Send to

Choose Destination
See comment in PubMed Commons below
Proc Natl Acad Sci U S A. 2002 Aug 20;99(17):11435-40. Epub 2002 Aug 6.

CREB activity in the nucleus accumbens shell controls gating of behavioral responses to emotional stimuli.

Author information

Department of Psychiatry and Center for Basic Neuroscience, University of Texas Southwestern Medical Center, 5323 Harry Hines Boulevard, Dallas, TX 75390-9070, USA.


The transcription factor cAMP response element (CRE)-binding protein (CREB) has been shown to regulate neural plasticity. Drugs of abuse activate CREB in the nucleus accumbens, an important part of the brain's reward pathways, and local manipulations of CREB activity have been shown to affect cocaine reward, suggesting an active role of CREB in adaptive processes that follow exposure to drugs of abuse. Using CRE-LacZ reporter mice, we show that not only rewarding stimuli such as morphine, but also aversive stimuli such as stress, activate CRE-mediated transcription in the nucleus accumbens shell. Using viral-mediated gene transfer to locally alter the activity of CREB, we show that this manipulation affects morphine reward, as well as the preference for sucrose, a more natural reward. We then show that local changes in CREB activity induce a more general syndrome, by altering reactions to anxiogenic, aversive, and nociceptive stimuli as well. Increased CREB activity in the nucleus accumbens shell decreases an animal's responses to each of these stimuli, whereas decreased CREB activity induces an opposite phenotype. These results show that environmental stimuli regulate CRE-mediated transcription within the nucleus accumbens shell, and that changes in CREB activity within this brain area subsequently alter gating between emotional stimuli and their behavioral responses. This control appears to be independent of the intrinsic appetitive or aversive value of the stimulus. The potential relevance of these data to addiction and mood disorders is discussed.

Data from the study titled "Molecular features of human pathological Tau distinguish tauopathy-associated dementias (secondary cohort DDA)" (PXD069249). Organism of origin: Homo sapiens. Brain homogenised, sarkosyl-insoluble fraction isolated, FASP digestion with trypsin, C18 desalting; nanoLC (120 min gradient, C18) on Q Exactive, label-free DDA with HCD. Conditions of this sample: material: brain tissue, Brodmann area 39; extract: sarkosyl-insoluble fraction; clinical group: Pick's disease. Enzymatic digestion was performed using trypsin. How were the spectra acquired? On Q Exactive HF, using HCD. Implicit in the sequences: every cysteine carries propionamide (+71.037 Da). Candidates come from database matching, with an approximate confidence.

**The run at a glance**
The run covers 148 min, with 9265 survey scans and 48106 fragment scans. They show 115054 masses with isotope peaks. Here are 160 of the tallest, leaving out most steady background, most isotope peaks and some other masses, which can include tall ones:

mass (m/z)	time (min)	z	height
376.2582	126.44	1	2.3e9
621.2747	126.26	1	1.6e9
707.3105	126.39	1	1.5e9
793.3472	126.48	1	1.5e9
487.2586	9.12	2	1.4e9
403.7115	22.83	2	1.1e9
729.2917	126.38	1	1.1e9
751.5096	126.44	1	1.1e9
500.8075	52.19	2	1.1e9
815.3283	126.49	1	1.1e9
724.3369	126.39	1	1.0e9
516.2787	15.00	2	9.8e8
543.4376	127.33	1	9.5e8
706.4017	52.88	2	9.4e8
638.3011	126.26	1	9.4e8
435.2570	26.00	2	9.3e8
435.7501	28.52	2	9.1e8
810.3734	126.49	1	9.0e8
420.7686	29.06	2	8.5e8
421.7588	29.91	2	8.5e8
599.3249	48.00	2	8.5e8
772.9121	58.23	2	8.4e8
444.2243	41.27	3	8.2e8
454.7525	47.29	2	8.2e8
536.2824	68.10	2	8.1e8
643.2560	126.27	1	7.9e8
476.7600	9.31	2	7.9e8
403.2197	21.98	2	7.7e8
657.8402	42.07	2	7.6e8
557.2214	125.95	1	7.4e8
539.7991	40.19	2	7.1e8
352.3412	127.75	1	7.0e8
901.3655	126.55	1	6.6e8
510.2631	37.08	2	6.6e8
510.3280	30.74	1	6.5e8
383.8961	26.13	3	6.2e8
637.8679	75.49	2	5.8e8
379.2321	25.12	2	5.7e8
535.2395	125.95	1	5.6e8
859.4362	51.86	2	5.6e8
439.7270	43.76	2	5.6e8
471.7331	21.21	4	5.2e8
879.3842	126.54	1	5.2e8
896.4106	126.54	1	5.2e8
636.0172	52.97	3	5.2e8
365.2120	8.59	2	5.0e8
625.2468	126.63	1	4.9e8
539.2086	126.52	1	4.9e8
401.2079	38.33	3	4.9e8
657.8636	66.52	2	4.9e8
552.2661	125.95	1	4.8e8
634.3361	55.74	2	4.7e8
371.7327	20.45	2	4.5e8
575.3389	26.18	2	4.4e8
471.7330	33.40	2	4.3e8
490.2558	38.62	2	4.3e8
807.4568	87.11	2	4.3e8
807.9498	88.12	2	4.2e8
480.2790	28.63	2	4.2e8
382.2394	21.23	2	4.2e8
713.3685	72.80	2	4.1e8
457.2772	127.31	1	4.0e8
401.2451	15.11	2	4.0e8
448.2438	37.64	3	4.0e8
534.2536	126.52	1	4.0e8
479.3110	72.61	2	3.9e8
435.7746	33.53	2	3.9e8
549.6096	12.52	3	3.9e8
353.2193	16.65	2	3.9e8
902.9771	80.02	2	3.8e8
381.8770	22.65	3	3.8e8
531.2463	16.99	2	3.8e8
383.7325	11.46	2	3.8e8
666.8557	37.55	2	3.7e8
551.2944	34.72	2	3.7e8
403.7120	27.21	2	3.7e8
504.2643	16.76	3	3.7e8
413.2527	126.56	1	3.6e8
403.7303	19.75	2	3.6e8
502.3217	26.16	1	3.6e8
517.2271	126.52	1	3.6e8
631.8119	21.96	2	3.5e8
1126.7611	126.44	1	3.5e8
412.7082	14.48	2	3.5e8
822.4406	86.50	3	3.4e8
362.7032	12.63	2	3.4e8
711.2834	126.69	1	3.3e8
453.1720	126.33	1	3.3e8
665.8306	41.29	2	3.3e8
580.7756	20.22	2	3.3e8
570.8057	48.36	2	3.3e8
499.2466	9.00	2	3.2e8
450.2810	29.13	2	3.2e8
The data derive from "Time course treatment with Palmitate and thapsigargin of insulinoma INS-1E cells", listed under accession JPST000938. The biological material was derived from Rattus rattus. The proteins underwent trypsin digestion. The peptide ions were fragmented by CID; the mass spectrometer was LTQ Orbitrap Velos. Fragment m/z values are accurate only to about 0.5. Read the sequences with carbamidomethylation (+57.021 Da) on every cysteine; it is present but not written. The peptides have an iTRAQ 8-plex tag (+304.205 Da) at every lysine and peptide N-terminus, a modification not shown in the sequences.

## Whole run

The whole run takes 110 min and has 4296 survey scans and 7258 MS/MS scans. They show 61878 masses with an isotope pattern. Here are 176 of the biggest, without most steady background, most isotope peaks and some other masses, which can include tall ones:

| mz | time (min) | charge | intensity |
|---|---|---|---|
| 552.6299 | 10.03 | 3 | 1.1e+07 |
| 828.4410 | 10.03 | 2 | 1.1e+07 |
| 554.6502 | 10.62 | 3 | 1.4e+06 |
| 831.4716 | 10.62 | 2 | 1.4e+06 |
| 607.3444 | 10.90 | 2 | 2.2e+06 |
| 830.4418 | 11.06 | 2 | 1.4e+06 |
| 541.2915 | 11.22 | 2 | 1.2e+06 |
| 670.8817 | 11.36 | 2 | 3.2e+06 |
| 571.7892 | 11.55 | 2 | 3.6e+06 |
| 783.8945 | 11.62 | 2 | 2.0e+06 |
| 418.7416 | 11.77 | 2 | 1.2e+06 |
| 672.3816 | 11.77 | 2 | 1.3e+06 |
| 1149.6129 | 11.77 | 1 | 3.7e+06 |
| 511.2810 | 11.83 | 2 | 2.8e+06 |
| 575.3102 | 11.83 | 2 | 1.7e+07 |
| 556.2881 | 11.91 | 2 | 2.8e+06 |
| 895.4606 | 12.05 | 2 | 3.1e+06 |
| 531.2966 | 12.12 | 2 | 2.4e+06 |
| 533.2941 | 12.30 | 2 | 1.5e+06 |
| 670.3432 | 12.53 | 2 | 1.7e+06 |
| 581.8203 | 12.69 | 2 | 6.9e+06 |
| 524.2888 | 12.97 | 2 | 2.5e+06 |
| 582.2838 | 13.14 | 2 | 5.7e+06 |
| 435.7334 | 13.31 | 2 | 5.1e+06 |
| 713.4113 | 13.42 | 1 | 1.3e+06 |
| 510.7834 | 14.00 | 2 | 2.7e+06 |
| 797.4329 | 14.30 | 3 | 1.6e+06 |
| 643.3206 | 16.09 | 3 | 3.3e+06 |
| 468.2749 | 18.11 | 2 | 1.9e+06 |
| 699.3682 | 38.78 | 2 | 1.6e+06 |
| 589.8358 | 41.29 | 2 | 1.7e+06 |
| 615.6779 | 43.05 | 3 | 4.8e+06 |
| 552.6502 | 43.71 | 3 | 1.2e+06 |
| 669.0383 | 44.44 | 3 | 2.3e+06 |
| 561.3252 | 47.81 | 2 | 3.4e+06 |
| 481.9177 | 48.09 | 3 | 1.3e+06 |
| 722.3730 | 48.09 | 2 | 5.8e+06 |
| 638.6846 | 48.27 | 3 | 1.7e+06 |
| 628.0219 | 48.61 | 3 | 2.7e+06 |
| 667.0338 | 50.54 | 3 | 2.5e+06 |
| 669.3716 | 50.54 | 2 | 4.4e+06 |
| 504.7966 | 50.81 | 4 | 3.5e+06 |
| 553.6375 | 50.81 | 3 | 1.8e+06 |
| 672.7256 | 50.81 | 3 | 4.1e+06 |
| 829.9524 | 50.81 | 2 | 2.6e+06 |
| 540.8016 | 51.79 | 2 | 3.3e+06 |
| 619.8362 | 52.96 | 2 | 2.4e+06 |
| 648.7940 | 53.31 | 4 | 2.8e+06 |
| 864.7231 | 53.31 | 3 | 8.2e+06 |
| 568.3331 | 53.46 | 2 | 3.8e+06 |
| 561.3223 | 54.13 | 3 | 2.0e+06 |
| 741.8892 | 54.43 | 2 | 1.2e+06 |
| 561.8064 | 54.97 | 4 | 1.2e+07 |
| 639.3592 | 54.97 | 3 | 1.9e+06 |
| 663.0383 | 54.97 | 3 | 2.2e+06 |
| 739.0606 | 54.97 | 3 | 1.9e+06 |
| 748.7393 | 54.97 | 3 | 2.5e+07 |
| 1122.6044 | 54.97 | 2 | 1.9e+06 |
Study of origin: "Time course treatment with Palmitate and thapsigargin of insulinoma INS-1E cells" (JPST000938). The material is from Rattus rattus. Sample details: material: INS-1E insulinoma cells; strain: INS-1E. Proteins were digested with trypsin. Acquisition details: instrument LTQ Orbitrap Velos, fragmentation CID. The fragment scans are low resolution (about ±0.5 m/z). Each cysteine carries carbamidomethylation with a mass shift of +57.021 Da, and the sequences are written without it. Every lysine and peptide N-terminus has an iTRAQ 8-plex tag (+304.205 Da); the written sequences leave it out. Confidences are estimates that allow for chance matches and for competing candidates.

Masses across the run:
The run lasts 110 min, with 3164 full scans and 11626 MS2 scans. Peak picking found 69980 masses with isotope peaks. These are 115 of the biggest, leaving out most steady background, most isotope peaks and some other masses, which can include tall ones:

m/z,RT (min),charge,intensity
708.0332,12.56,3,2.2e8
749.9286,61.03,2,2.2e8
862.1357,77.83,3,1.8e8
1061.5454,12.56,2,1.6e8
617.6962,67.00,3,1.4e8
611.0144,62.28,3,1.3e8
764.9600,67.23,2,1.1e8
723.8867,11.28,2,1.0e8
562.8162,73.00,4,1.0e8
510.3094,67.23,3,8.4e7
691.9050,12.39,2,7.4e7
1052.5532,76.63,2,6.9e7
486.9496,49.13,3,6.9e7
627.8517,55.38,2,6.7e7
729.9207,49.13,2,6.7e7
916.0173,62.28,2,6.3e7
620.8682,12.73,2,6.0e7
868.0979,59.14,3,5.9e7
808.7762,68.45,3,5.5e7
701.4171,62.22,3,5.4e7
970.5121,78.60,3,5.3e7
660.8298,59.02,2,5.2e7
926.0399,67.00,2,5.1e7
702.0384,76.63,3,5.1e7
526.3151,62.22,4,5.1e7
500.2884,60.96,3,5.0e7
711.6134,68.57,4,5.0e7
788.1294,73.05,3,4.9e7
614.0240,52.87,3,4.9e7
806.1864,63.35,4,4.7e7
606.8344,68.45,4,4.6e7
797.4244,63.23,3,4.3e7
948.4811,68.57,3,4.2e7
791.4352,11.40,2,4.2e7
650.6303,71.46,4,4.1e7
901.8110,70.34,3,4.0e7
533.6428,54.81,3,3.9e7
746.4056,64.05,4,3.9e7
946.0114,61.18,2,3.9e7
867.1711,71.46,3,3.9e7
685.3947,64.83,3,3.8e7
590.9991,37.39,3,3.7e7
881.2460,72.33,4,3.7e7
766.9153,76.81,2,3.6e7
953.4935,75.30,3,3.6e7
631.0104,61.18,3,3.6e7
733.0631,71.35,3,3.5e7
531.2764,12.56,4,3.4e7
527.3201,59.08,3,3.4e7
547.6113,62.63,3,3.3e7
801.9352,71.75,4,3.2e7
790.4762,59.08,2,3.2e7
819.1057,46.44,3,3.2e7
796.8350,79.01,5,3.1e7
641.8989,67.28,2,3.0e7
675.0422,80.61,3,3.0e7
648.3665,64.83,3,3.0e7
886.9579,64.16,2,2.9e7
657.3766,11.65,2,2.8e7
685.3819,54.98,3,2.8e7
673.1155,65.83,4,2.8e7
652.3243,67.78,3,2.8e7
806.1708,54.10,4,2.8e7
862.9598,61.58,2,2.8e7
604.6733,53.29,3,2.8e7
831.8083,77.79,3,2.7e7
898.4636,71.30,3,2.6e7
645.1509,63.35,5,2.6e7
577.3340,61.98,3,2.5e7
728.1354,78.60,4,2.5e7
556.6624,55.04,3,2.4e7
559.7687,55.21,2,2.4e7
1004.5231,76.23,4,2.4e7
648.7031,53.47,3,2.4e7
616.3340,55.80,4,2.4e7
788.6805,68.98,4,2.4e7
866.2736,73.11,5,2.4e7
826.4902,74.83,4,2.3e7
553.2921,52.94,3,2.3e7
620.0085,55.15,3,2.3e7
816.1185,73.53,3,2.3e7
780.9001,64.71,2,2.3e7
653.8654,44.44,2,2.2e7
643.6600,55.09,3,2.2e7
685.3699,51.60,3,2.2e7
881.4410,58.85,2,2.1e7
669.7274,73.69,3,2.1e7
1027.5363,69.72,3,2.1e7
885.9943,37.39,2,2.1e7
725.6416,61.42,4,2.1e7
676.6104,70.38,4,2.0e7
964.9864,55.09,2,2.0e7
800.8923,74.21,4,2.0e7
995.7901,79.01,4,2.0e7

[Indexed for MEDLINE]
Free PMC Article
PubMed Commons home

PubMed Commons

How to join PubMed Commons

    Supplemental Content

    Full text links

    Icon for HighWire Icon for PubMed Central
    Loading ...
    Support Center